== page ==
As I mentioned in my earlier posting on leisure in the I-Cubed Economy, the balance between work and non-work activities is constantly shifting as the two blend and separate. A recent Economist special report on the “Work-life balance: Life beyond pay” underscores the driving force behind the issue:
To some extent, the proliferation of work-life-balance schemes is a function of today’s labour market. Companies in knowledge-based industries worry about the shortage of skills and how they are going to persuade talented people to work for them.
Numerous people (Richard Florida, Dan Pink etc. etc.) have pointed out that creative and knowledge work is different from the traditional 9 to 5 industrial schedule. In many ways, it is more of a throwback to the agricultural era’s farm-life where work and leisure were interrelated.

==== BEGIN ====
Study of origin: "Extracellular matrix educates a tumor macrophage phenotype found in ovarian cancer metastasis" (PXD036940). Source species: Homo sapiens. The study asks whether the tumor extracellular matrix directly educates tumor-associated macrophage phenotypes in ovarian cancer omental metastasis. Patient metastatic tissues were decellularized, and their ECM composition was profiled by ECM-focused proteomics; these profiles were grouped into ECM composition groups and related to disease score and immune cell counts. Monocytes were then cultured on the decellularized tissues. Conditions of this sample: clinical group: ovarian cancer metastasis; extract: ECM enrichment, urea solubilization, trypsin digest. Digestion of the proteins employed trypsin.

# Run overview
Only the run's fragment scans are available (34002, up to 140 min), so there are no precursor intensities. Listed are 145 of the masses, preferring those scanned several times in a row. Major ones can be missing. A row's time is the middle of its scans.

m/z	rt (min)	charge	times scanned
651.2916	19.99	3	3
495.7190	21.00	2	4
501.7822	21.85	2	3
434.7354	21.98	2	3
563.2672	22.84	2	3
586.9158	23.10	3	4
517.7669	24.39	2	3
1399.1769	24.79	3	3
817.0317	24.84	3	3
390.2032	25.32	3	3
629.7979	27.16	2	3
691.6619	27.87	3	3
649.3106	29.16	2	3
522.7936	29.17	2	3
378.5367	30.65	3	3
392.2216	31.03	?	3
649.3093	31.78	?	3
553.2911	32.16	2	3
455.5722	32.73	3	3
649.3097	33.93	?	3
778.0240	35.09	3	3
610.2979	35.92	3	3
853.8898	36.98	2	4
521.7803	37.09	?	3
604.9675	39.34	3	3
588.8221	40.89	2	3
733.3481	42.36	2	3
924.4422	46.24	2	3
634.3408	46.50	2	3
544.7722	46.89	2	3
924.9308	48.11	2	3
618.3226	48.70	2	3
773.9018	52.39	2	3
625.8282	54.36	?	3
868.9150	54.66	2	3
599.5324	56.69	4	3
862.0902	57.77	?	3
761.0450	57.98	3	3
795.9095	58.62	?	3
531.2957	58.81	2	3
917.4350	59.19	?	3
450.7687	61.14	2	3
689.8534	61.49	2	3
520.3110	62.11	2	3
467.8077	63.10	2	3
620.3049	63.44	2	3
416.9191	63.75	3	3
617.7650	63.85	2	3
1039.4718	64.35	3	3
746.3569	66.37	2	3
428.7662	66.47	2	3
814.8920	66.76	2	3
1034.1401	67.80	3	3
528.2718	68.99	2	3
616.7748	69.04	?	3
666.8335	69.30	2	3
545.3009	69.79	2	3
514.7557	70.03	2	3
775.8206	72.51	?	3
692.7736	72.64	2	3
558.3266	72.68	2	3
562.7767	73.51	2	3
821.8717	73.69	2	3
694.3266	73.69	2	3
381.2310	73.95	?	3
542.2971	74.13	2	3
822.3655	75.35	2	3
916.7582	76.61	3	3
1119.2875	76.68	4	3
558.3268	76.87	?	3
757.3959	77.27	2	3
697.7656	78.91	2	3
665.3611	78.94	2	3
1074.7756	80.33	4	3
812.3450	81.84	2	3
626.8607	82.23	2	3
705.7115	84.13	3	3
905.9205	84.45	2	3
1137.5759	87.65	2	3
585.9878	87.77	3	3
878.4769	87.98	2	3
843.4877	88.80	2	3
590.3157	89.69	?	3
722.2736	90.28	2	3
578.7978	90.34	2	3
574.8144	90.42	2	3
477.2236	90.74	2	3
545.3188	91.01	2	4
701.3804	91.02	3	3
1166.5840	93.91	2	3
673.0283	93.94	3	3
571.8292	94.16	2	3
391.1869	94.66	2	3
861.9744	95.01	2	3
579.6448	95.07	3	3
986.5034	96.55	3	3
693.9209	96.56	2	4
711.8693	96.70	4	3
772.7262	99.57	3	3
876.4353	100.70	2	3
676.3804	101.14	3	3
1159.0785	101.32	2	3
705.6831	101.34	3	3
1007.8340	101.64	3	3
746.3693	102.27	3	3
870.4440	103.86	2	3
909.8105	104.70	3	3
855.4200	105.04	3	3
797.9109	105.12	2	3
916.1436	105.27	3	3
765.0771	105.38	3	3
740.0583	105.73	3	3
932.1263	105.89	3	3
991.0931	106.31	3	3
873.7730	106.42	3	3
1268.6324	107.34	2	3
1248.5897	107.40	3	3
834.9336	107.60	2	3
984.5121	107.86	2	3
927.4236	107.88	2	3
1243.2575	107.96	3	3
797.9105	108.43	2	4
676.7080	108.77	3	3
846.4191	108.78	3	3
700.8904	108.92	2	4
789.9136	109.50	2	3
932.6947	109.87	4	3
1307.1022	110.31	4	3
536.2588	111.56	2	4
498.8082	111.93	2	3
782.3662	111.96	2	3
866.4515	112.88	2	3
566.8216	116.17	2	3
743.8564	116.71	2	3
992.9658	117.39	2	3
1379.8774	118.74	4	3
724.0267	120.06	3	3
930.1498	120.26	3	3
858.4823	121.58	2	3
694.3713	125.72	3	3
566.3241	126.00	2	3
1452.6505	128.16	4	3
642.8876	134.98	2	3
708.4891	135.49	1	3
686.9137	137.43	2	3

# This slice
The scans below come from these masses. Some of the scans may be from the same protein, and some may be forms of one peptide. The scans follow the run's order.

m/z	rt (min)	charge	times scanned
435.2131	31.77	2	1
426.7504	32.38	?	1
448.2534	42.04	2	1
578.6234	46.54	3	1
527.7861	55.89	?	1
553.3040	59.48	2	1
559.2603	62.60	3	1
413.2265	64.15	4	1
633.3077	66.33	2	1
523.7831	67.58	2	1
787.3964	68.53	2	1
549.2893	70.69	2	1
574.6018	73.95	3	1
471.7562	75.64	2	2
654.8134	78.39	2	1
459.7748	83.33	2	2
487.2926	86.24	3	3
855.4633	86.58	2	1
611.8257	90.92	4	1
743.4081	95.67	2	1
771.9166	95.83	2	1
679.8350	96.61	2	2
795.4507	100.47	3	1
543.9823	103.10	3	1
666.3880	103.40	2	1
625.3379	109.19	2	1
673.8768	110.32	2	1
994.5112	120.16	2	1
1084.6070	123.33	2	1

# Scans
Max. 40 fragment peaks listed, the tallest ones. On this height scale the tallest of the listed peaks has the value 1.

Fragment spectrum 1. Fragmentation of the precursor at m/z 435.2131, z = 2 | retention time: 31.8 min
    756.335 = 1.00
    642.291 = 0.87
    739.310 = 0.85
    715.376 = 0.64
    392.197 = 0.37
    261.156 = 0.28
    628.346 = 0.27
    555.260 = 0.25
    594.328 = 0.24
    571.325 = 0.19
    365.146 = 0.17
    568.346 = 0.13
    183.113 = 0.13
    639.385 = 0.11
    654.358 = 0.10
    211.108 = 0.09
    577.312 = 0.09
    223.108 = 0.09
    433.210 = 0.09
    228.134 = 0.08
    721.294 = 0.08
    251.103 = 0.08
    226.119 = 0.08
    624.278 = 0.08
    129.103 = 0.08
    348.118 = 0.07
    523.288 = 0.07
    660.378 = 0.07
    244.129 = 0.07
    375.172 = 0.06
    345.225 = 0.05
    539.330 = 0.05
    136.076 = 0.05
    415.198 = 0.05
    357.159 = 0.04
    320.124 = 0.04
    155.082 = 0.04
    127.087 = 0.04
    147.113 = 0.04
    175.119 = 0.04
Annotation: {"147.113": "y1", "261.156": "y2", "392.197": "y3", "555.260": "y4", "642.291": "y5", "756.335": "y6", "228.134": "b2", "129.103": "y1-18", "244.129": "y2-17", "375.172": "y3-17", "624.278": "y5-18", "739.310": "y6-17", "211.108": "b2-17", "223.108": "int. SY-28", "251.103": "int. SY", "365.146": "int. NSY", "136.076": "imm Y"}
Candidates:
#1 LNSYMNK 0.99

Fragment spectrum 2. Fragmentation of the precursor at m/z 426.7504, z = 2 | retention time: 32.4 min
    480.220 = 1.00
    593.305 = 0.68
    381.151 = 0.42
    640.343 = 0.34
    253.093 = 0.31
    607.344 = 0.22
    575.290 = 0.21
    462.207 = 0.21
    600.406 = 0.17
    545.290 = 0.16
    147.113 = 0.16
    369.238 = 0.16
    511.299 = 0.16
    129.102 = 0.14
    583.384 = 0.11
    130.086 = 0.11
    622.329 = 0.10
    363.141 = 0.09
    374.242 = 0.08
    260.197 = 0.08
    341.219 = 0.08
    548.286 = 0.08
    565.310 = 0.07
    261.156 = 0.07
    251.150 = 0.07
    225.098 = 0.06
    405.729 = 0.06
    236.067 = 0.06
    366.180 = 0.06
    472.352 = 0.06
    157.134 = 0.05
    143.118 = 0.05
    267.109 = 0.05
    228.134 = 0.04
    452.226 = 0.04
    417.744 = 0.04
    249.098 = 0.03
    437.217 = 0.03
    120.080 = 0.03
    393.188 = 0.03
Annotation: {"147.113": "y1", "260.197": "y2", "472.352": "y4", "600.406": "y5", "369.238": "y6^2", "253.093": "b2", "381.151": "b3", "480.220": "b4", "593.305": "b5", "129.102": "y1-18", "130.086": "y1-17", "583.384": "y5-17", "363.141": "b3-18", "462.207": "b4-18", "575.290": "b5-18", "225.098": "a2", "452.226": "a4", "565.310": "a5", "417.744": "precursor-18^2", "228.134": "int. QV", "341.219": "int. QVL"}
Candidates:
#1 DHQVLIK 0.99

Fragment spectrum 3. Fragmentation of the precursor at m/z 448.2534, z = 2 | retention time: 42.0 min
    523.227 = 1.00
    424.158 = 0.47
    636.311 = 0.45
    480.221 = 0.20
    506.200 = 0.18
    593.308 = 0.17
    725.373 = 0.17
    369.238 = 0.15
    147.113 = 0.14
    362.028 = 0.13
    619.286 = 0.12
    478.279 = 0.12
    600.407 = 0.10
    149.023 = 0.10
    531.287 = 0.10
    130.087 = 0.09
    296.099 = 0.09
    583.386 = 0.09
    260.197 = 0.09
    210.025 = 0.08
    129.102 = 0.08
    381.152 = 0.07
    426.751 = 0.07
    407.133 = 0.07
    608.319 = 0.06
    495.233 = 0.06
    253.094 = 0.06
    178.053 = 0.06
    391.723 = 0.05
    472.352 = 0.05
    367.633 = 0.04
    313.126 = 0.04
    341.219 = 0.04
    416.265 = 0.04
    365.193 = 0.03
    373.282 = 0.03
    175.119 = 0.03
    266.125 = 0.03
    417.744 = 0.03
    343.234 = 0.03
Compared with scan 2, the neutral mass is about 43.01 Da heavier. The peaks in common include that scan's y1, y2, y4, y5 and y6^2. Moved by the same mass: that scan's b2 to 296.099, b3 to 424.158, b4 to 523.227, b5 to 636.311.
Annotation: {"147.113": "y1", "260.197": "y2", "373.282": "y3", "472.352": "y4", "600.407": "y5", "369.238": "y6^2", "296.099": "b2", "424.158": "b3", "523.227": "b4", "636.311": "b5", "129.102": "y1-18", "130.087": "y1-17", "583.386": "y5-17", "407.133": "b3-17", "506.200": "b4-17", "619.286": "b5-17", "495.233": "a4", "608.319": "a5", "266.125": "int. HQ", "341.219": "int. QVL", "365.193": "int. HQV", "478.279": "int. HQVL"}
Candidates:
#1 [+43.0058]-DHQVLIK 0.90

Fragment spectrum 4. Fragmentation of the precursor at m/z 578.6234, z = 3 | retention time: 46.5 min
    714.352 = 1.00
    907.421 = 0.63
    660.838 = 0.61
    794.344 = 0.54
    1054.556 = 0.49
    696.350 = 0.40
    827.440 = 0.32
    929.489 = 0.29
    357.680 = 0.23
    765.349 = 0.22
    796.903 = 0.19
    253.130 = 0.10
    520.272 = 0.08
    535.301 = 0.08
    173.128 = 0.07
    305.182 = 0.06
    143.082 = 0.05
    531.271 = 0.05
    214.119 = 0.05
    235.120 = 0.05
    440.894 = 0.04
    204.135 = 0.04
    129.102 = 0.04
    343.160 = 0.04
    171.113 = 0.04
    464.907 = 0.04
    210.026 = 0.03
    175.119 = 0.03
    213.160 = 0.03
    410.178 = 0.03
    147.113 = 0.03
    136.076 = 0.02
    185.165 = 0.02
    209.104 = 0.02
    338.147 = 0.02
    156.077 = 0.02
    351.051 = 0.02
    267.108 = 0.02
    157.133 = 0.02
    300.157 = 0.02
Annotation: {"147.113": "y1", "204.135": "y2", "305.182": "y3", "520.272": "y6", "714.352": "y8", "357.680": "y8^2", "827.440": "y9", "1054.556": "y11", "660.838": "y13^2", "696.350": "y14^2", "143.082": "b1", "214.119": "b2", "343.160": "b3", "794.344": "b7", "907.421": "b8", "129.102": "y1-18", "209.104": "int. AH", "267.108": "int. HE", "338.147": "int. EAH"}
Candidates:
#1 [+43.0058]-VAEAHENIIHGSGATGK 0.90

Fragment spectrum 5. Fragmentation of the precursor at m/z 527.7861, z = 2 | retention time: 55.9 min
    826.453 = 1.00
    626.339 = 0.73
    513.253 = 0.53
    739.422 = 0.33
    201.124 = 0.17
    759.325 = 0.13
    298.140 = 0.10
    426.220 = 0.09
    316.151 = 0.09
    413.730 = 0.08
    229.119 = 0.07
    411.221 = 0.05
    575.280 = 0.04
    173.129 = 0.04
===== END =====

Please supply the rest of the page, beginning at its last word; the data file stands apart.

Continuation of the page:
We still haven’t figured out the best way to manage that integration. Nor have our labor force policies caught up with the shift. But as the Economist article describes, the bottom line is clear:
For some time to come, talented people in the West will demand more from employers, and clever employers will create new gewgaws to entice them to join. Those employers should note that for a growing number of these workers the most appealing gewgaw of all is the freedom to work as and when they please.
How we do that is the challenge of the I-Cubed Economy.